3 % NaCl in solution rated 50 mm thick 95 mm diameter sample
in a migration cell and applying a 60 V DC
current for six hours (figure 6). One cell of
the migration device is filled with 3,0 % NaCl
solution and the other with 0,3 M NaOH
Figure 6 Schematic of the rapid chloride permeability test ASTM C 1202 solution, creating a chloride concentration
difference between the two exposed faces of
Torrent permeability test, TPT which the pressure rises in the inner cham- the sample. The total charge passed is then
In some European countries, oxygen perme- ber is recorded and this rate is related to determined and used to give a concrete rat-
ability characteristics are determined in situ the permeability of the underlying concrete. ing. In this method, ionic flux is caused by
using the Torrent permeability tester, TPT This test was recently adopted in the recom- both diffusion and conduction, as opposed to
(Torrent 1992). The characteristic features of mendations of the new Swiss Standard SIA the South African chloride conductivity test,
the TPT test equipment are a two-chamber 261/1: 2003 on ‘Concrete Structures’ (Swiss which is solely based on the conduction of
vacuum cell and a regulator that balances the Standard SIA 262 2003). chloride ions.
pressure in the inner (measuring) chamber
and the outer (guard-ring) chamber (figures Chloride penetration tests Bulk diffusion test (NordTest NTBuild)
3 and 4). The outer guard ring prevents air Chlorides are able to enter the concrete In this Scandinavian test (NTBuild 492
from the surrounding areas from flowing microstructure in three main ways, namely 1999), samples are saturated with limewater
into the pressure measurement chamber, capillary absorption, permeation, and dif- and then sealed on all sides except the top
which would influence the test results. fusion. Of these, diffusion is the primary face, and submerged in a 2,8 M NaCl solu-
During the test, the cell is placed on the means of ingress and might easily allow tion (figure 7), for a minimum of 35 days.
concrete surface and a vacuum is produced ions to reach the level of the reinforcing After this time chloride profiling is done, by
with the pump. Owing to the external steel within the life span of the structure. grinding off 0,5 mm portions of the sample
atmospheric pressure and the rubber rings Diffusion is the process by which liquid, and measuring the amount of chlorides at
the cell is pressed against the surface and gas or ions move through a porous material different depths. The chloride concentra-
thus both chambers are sealed. The rate at under the action of a concentration gradient. tion profile is then used to determine the

28 Journal of the South African Institution of Civil Engineering • Volume 50 Number 1 March 2008
Table 2 Compared sets of concretes, expected penetrability rating, and significance of test methods the mass change of the specimens over time,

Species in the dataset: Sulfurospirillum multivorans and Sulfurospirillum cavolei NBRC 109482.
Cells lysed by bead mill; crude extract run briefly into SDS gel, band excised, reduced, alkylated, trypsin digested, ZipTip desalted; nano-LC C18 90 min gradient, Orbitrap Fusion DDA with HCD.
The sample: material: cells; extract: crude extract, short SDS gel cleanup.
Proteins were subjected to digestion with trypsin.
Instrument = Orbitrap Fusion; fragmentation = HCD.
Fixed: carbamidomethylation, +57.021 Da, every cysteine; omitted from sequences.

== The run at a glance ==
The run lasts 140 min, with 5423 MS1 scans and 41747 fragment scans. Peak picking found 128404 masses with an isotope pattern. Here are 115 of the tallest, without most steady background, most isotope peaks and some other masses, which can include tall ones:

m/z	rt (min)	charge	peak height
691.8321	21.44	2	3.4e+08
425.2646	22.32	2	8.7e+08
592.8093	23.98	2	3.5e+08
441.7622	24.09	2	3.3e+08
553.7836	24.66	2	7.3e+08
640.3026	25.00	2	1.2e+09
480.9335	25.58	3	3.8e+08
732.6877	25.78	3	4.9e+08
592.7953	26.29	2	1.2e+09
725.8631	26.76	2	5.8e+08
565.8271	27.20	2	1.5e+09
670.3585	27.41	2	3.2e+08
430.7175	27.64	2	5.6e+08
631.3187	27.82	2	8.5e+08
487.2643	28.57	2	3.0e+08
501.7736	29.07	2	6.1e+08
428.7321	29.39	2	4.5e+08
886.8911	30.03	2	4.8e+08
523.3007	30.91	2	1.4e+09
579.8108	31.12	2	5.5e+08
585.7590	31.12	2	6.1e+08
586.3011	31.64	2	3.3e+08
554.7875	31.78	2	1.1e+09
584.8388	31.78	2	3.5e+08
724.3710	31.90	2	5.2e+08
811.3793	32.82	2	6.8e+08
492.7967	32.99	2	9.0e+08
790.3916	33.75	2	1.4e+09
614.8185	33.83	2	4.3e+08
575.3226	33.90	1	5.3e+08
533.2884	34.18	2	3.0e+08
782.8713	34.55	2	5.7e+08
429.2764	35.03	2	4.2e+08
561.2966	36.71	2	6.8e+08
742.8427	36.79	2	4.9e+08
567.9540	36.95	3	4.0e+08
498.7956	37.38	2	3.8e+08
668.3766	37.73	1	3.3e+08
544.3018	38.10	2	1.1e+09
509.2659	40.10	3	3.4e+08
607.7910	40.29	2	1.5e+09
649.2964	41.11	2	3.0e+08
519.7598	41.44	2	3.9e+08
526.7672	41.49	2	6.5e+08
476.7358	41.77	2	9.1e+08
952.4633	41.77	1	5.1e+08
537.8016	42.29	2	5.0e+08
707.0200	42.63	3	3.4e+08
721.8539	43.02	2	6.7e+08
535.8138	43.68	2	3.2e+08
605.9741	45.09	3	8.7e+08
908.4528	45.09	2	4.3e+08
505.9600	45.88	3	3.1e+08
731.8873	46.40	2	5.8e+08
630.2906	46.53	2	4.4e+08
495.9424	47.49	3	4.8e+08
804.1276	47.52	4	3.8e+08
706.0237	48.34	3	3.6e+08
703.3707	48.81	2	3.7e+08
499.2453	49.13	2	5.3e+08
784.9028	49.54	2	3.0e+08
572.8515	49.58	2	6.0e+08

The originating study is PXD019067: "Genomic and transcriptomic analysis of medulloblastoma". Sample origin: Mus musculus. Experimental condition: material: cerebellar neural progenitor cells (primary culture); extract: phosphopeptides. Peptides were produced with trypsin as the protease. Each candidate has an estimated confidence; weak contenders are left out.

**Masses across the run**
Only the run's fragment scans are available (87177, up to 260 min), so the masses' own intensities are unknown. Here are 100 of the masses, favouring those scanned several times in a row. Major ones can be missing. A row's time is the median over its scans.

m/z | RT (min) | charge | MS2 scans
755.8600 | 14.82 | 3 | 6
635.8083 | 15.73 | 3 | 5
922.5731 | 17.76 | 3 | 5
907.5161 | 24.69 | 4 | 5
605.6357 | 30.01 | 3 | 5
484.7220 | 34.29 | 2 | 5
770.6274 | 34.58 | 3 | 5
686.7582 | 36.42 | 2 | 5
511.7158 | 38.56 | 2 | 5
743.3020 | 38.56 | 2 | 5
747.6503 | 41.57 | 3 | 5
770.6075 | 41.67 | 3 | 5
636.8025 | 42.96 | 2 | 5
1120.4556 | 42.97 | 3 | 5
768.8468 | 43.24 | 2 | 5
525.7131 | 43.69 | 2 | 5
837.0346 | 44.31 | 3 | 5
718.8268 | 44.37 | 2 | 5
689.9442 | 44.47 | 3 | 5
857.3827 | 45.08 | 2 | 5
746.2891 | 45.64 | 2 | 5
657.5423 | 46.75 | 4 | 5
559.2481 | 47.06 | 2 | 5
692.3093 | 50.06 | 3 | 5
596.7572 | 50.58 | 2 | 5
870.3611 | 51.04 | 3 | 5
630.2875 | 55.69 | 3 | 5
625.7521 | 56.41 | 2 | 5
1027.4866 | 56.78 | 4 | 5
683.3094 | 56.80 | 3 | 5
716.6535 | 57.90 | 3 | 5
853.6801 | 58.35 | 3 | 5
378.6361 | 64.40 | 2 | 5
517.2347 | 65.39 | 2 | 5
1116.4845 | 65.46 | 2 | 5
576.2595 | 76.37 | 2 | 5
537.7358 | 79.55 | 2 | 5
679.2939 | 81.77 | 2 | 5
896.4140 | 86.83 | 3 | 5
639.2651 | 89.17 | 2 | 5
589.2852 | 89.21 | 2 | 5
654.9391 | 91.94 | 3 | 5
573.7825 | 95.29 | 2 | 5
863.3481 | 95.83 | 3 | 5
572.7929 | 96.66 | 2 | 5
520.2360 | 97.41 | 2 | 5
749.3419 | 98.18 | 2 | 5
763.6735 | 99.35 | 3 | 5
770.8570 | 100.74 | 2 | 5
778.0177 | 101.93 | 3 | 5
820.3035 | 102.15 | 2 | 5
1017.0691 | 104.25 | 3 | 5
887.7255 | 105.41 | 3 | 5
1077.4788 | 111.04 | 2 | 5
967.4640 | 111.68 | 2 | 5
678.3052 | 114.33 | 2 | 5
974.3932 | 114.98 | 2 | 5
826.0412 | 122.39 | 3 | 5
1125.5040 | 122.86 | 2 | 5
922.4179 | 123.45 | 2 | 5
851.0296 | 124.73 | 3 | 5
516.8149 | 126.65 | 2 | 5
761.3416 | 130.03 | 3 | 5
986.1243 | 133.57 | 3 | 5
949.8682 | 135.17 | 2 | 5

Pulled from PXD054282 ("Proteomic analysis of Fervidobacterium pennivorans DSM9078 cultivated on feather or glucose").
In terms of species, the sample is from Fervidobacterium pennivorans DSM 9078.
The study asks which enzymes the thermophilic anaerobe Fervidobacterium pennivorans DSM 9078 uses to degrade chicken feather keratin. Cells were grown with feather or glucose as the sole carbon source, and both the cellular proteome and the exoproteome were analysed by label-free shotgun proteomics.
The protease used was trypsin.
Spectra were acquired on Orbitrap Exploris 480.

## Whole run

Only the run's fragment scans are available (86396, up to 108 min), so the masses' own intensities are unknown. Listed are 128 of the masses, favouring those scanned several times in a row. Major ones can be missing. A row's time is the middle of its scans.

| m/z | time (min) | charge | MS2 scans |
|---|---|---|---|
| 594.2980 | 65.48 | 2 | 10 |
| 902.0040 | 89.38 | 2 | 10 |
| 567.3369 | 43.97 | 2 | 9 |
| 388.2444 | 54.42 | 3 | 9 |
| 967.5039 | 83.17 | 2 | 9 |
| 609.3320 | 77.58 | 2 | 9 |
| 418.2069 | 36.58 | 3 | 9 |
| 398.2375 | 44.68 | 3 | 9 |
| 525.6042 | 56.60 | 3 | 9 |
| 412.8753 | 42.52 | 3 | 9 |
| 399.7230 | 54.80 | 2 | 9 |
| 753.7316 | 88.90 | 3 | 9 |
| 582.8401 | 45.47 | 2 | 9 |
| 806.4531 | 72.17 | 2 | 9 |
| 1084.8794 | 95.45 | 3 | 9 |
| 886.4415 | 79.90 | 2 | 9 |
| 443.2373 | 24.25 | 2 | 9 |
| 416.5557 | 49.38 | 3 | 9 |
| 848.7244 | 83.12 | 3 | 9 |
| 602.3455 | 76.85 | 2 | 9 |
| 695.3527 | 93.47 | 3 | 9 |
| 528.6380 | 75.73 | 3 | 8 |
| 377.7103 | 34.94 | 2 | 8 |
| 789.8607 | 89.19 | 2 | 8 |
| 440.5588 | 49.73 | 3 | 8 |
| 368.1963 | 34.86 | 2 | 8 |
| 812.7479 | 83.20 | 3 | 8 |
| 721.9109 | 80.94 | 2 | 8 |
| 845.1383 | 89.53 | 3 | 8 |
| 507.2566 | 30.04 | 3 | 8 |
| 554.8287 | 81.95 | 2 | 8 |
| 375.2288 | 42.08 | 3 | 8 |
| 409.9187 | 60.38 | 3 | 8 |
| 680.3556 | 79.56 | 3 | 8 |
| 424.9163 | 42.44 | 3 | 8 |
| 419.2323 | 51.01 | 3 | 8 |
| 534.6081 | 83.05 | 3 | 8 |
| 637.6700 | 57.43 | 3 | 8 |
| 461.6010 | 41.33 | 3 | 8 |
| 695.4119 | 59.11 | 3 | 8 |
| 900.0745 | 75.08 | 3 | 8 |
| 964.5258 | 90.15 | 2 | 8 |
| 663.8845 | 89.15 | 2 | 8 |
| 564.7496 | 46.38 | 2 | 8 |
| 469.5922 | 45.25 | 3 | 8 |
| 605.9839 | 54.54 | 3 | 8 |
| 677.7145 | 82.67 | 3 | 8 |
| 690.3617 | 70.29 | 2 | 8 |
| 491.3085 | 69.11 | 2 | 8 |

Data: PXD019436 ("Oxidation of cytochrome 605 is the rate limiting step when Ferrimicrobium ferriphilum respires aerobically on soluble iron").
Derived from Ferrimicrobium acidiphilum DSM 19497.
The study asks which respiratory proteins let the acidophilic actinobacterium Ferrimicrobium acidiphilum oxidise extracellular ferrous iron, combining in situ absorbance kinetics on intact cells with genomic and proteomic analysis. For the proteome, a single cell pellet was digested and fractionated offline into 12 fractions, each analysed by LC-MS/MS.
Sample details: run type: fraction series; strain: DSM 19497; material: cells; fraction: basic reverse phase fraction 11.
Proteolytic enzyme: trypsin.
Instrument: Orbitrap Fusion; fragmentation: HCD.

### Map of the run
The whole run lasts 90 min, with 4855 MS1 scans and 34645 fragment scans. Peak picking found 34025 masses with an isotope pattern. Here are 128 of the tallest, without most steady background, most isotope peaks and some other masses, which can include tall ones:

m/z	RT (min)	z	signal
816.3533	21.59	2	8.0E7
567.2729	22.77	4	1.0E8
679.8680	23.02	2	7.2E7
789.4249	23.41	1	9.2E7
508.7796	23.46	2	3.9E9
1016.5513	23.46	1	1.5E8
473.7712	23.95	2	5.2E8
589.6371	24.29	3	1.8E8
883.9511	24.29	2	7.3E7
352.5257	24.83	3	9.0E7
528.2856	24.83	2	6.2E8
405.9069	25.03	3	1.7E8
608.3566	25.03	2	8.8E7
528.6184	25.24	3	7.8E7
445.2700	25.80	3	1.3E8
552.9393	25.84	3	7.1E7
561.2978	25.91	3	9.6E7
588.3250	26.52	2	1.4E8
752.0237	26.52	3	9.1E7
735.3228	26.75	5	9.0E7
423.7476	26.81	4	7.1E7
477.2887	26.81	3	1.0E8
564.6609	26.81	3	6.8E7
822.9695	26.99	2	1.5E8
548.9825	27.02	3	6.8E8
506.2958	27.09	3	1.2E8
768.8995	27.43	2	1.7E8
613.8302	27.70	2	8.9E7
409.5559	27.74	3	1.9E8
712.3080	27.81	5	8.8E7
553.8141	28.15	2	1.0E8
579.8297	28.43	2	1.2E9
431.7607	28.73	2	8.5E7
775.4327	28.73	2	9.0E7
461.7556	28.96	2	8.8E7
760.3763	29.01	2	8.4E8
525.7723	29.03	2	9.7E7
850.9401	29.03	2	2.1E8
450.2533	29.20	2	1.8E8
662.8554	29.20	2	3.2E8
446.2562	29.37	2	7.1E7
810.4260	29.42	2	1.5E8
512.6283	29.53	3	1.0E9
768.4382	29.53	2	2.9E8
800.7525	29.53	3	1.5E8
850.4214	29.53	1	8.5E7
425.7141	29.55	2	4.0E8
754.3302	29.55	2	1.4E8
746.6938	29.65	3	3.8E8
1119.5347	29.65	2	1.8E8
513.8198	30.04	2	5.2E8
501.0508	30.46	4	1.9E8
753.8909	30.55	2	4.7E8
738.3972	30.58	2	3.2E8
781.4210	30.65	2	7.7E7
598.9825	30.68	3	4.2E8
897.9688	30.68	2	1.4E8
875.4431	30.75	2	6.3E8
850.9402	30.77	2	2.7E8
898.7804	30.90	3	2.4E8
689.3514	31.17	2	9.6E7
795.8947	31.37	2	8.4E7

(++ highly significant, + significant, o not significant, -- wrong) determining the amount of water absorbed
into the concrete. The difference between
Compared sets 1–2 2–3 1–3 4–5 2–6
the two methods lies in the analysis of test
w/b w/b w/b w/b results. In the RILEM method, test results
Transport Variable tested Curing
OPC OPC OPC OPC/slag are expressed in terms of mass of water
mechanism
investigated absorbed over test area and time (kg/m2/√h).
Expected penetrability rating 2>1 3>2 3>1 5>4 6>2
In the water sorptivity index method, the
porosity of the sample is considered in the
Test Differentiation capability (significance)
analysis to establish the rate of water sorp-
Coefficient of O2 permeability
++ ++ ++ ++ ++
tion, that is, the speed at which water is
(Cembureau) (Kollek 1989)
absorbed into a certain depth of the member,
Gas Coefficient of O2 permeability resulting in the unit (mm/√h). The South
++ ++ ++ ++ ++
permeability (South Africa, OPI test)
African test effectively normalises the results
Torrent permeability tester, TPT
++ ++ ++ o ++ for porosity, and at the same time provides a
(Torrent 1992)
useful measure of concrete porosity.
ASTM C1202 – Cl- electromigration ++ ++ ++ ++ ++

Chloride Cl- electromigration BT – ‘diffusivity’


++ ++ ++ + ++ EXPERIMENTAL RESULTS
ingress (NTBuild 1992)

Chloride conductivity (South Africa) ++ ++ ++ ++ ++


Ability of test method to differentiate
Absorption rate and 24h absorption
++ ++ ++ ++ ++
between different parameters
Water (RILEM 1999) The object of the comparative testing was
penetrability Water sorptivity
++ -- ++ + o to determine whether the tests designed to
(South Africa)
measure the penetrability of the concrete
cover are capable of detecting differences in
w/b ratio, binder type, and curing condition.
Statistical analysis was applied to establish
if a certain method was able to differentiate
between mixes on a ‘highly significant’, ‘sig-
nificant’, or ‘non-significant’ level (Romer &
2,8 M NaCl solution Fernández Luco 2005; Torrent & Fernández
Luco 2007). If the results were in reverse
order than expected, the response of the test
was deemed ‘wrong’. Details on the statistical
procedure used are presented in (Torrent